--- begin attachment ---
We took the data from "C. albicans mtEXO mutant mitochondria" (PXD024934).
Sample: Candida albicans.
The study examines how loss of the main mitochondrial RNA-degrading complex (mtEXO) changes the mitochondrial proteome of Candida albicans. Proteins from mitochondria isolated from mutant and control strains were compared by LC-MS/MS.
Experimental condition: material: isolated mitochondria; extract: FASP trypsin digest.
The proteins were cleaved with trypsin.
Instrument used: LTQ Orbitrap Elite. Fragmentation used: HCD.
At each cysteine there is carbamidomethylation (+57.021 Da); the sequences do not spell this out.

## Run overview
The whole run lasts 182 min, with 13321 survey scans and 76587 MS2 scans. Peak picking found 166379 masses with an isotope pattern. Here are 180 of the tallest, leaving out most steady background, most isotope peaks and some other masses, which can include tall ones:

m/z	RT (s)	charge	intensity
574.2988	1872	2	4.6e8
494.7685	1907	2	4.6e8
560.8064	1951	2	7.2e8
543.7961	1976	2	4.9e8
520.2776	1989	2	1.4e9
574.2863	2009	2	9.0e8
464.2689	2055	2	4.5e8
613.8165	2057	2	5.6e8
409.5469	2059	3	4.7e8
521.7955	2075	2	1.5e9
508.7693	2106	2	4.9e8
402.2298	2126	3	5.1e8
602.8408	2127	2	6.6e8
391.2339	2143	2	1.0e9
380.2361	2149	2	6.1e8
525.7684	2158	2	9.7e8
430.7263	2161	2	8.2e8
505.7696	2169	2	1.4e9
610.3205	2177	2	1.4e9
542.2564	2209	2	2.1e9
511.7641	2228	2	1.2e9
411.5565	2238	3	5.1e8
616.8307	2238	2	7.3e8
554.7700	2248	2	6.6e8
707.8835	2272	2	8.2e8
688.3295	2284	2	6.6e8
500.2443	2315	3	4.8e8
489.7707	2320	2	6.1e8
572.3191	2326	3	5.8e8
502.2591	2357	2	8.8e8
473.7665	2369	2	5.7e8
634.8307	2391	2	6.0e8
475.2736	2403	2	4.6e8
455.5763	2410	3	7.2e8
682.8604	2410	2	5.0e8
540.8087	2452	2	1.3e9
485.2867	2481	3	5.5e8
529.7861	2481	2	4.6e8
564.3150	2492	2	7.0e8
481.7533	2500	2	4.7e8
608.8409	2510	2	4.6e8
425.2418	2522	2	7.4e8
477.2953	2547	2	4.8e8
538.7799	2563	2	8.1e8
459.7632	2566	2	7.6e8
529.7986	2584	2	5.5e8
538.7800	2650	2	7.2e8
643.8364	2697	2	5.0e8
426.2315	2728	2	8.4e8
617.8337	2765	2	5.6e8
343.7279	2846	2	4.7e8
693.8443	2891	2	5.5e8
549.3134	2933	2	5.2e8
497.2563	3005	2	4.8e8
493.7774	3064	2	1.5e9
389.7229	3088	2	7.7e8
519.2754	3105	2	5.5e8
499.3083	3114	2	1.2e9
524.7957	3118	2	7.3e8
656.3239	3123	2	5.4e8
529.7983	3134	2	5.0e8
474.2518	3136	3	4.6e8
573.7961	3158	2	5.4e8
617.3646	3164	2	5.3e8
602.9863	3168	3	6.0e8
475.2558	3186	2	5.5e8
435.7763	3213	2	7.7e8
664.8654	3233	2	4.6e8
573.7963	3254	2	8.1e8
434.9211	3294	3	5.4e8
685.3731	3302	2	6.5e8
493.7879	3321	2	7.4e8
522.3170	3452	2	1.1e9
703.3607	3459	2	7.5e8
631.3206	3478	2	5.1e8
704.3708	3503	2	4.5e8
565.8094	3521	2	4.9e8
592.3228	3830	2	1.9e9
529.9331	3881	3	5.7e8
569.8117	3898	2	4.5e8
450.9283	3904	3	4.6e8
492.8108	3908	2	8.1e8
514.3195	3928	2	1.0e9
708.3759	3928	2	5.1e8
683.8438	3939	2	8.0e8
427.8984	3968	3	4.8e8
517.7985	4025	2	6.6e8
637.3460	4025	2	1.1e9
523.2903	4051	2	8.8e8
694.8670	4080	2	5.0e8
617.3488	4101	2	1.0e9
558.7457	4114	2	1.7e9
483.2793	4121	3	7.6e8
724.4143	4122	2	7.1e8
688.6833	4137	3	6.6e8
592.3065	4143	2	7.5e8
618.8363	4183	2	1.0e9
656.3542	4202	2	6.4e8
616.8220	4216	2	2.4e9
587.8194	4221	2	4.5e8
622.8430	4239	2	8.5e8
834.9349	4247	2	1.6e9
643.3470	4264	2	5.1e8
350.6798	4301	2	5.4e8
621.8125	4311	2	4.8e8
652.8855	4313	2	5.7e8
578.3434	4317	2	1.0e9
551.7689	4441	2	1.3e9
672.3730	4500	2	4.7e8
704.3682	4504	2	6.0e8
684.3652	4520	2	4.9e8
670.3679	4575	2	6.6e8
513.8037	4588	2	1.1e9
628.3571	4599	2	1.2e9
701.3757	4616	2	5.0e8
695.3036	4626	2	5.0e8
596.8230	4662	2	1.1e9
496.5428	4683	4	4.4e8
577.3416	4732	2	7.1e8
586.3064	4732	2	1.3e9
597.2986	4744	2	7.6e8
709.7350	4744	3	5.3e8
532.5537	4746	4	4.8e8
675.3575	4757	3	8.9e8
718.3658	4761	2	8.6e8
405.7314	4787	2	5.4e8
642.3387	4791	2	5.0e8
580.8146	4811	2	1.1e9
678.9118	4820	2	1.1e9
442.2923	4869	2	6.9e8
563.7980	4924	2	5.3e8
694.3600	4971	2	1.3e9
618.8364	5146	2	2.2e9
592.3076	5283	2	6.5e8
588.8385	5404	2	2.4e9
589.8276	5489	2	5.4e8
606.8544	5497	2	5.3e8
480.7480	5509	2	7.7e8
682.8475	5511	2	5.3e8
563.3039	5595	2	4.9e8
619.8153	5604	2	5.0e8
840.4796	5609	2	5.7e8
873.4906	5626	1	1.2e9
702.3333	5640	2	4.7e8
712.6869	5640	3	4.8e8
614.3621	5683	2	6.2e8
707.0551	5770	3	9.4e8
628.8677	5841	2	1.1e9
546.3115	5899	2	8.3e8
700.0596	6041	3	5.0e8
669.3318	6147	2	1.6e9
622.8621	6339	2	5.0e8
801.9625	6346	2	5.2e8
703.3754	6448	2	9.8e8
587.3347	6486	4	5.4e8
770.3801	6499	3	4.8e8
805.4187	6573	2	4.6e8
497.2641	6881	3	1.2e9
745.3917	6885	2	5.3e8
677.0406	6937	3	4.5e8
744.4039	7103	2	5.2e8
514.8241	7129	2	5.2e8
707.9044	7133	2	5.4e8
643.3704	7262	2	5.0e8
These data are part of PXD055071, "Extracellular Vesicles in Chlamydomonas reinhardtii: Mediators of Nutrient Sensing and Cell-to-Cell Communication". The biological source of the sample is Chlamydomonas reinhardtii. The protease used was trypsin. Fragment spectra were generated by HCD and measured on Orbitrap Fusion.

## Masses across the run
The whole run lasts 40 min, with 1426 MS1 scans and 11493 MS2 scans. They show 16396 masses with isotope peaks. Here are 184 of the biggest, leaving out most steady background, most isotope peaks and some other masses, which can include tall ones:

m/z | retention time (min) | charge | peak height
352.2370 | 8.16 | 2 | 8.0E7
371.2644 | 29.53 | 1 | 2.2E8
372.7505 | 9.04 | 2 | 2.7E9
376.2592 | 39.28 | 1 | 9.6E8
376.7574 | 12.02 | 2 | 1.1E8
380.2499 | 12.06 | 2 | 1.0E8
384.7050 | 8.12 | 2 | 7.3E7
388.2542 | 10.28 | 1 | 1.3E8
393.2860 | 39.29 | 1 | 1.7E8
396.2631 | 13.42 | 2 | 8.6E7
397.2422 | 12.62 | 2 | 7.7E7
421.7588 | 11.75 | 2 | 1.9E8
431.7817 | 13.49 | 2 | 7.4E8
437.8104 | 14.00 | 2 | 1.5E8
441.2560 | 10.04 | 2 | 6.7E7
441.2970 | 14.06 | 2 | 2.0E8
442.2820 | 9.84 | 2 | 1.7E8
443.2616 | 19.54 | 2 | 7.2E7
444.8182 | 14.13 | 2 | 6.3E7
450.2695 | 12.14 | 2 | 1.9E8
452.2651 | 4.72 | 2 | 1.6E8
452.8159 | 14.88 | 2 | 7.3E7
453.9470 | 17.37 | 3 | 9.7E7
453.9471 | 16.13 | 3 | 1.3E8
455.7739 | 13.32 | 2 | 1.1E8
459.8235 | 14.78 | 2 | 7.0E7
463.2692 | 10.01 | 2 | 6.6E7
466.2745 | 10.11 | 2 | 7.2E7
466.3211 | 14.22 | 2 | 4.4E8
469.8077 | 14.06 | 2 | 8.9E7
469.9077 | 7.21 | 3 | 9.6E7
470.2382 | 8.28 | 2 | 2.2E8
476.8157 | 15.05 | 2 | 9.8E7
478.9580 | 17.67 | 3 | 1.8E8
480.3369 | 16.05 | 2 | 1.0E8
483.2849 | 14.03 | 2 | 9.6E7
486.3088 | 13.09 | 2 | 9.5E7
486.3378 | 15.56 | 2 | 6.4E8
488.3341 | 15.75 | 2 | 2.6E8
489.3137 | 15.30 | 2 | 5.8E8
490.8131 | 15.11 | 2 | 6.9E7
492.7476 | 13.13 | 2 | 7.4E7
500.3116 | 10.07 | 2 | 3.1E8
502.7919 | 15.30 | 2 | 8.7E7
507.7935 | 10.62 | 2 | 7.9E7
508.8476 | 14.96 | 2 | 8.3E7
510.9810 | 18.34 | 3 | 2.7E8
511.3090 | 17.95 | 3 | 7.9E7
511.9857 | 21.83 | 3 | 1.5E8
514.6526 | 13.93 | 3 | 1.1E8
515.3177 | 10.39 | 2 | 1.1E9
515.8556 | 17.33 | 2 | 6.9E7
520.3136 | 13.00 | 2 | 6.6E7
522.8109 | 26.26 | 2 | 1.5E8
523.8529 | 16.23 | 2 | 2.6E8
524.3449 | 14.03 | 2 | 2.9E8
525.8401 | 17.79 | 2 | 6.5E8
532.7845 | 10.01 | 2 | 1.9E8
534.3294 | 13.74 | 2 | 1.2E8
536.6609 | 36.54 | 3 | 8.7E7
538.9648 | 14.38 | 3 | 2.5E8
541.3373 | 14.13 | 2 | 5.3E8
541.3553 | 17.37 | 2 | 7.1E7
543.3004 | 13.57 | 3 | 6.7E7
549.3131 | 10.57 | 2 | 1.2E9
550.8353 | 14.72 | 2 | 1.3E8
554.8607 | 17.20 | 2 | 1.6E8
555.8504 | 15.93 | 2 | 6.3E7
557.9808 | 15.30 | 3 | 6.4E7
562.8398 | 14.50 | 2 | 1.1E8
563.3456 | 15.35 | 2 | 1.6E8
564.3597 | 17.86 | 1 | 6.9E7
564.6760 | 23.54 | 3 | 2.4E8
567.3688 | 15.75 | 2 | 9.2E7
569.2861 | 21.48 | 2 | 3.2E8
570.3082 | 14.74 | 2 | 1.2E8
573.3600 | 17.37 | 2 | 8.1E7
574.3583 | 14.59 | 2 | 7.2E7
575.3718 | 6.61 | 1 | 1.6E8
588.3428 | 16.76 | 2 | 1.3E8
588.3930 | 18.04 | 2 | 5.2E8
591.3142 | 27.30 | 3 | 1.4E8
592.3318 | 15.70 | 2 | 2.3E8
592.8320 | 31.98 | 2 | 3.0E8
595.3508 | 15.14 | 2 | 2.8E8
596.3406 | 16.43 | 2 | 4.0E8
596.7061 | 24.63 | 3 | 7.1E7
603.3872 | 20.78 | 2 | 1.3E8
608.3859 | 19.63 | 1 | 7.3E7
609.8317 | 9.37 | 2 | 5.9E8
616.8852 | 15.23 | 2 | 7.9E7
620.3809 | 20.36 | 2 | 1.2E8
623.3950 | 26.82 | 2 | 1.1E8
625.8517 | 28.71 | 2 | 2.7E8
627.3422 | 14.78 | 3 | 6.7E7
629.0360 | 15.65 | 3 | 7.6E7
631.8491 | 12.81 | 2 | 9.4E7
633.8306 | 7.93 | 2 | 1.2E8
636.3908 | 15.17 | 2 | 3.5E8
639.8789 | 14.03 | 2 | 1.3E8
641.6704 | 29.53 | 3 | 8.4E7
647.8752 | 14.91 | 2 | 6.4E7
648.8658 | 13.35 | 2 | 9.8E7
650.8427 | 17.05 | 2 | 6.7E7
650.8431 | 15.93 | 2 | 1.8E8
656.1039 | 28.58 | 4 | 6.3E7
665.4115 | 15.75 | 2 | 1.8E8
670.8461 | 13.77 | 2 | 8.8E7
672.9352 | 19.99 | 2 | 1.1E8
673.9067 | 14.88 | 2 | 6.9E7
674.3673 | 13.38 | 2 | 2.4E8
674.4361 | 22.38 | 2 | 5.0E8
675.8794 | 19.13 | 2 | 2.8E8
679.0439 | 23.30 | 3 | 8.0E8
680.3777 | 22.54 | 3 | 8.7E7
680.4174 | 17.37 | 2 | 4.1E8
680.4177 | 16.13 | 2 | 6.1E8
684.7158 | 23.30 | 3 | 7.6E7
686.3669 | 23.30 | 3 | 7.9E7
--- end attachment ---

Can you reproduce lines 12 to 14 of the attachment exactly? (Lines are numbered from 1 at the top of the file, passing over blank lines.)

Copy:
494.7685	1907	2	4.6e8
560.8064	1951	2	7.2e8
543.7961	1976	2	4.9e8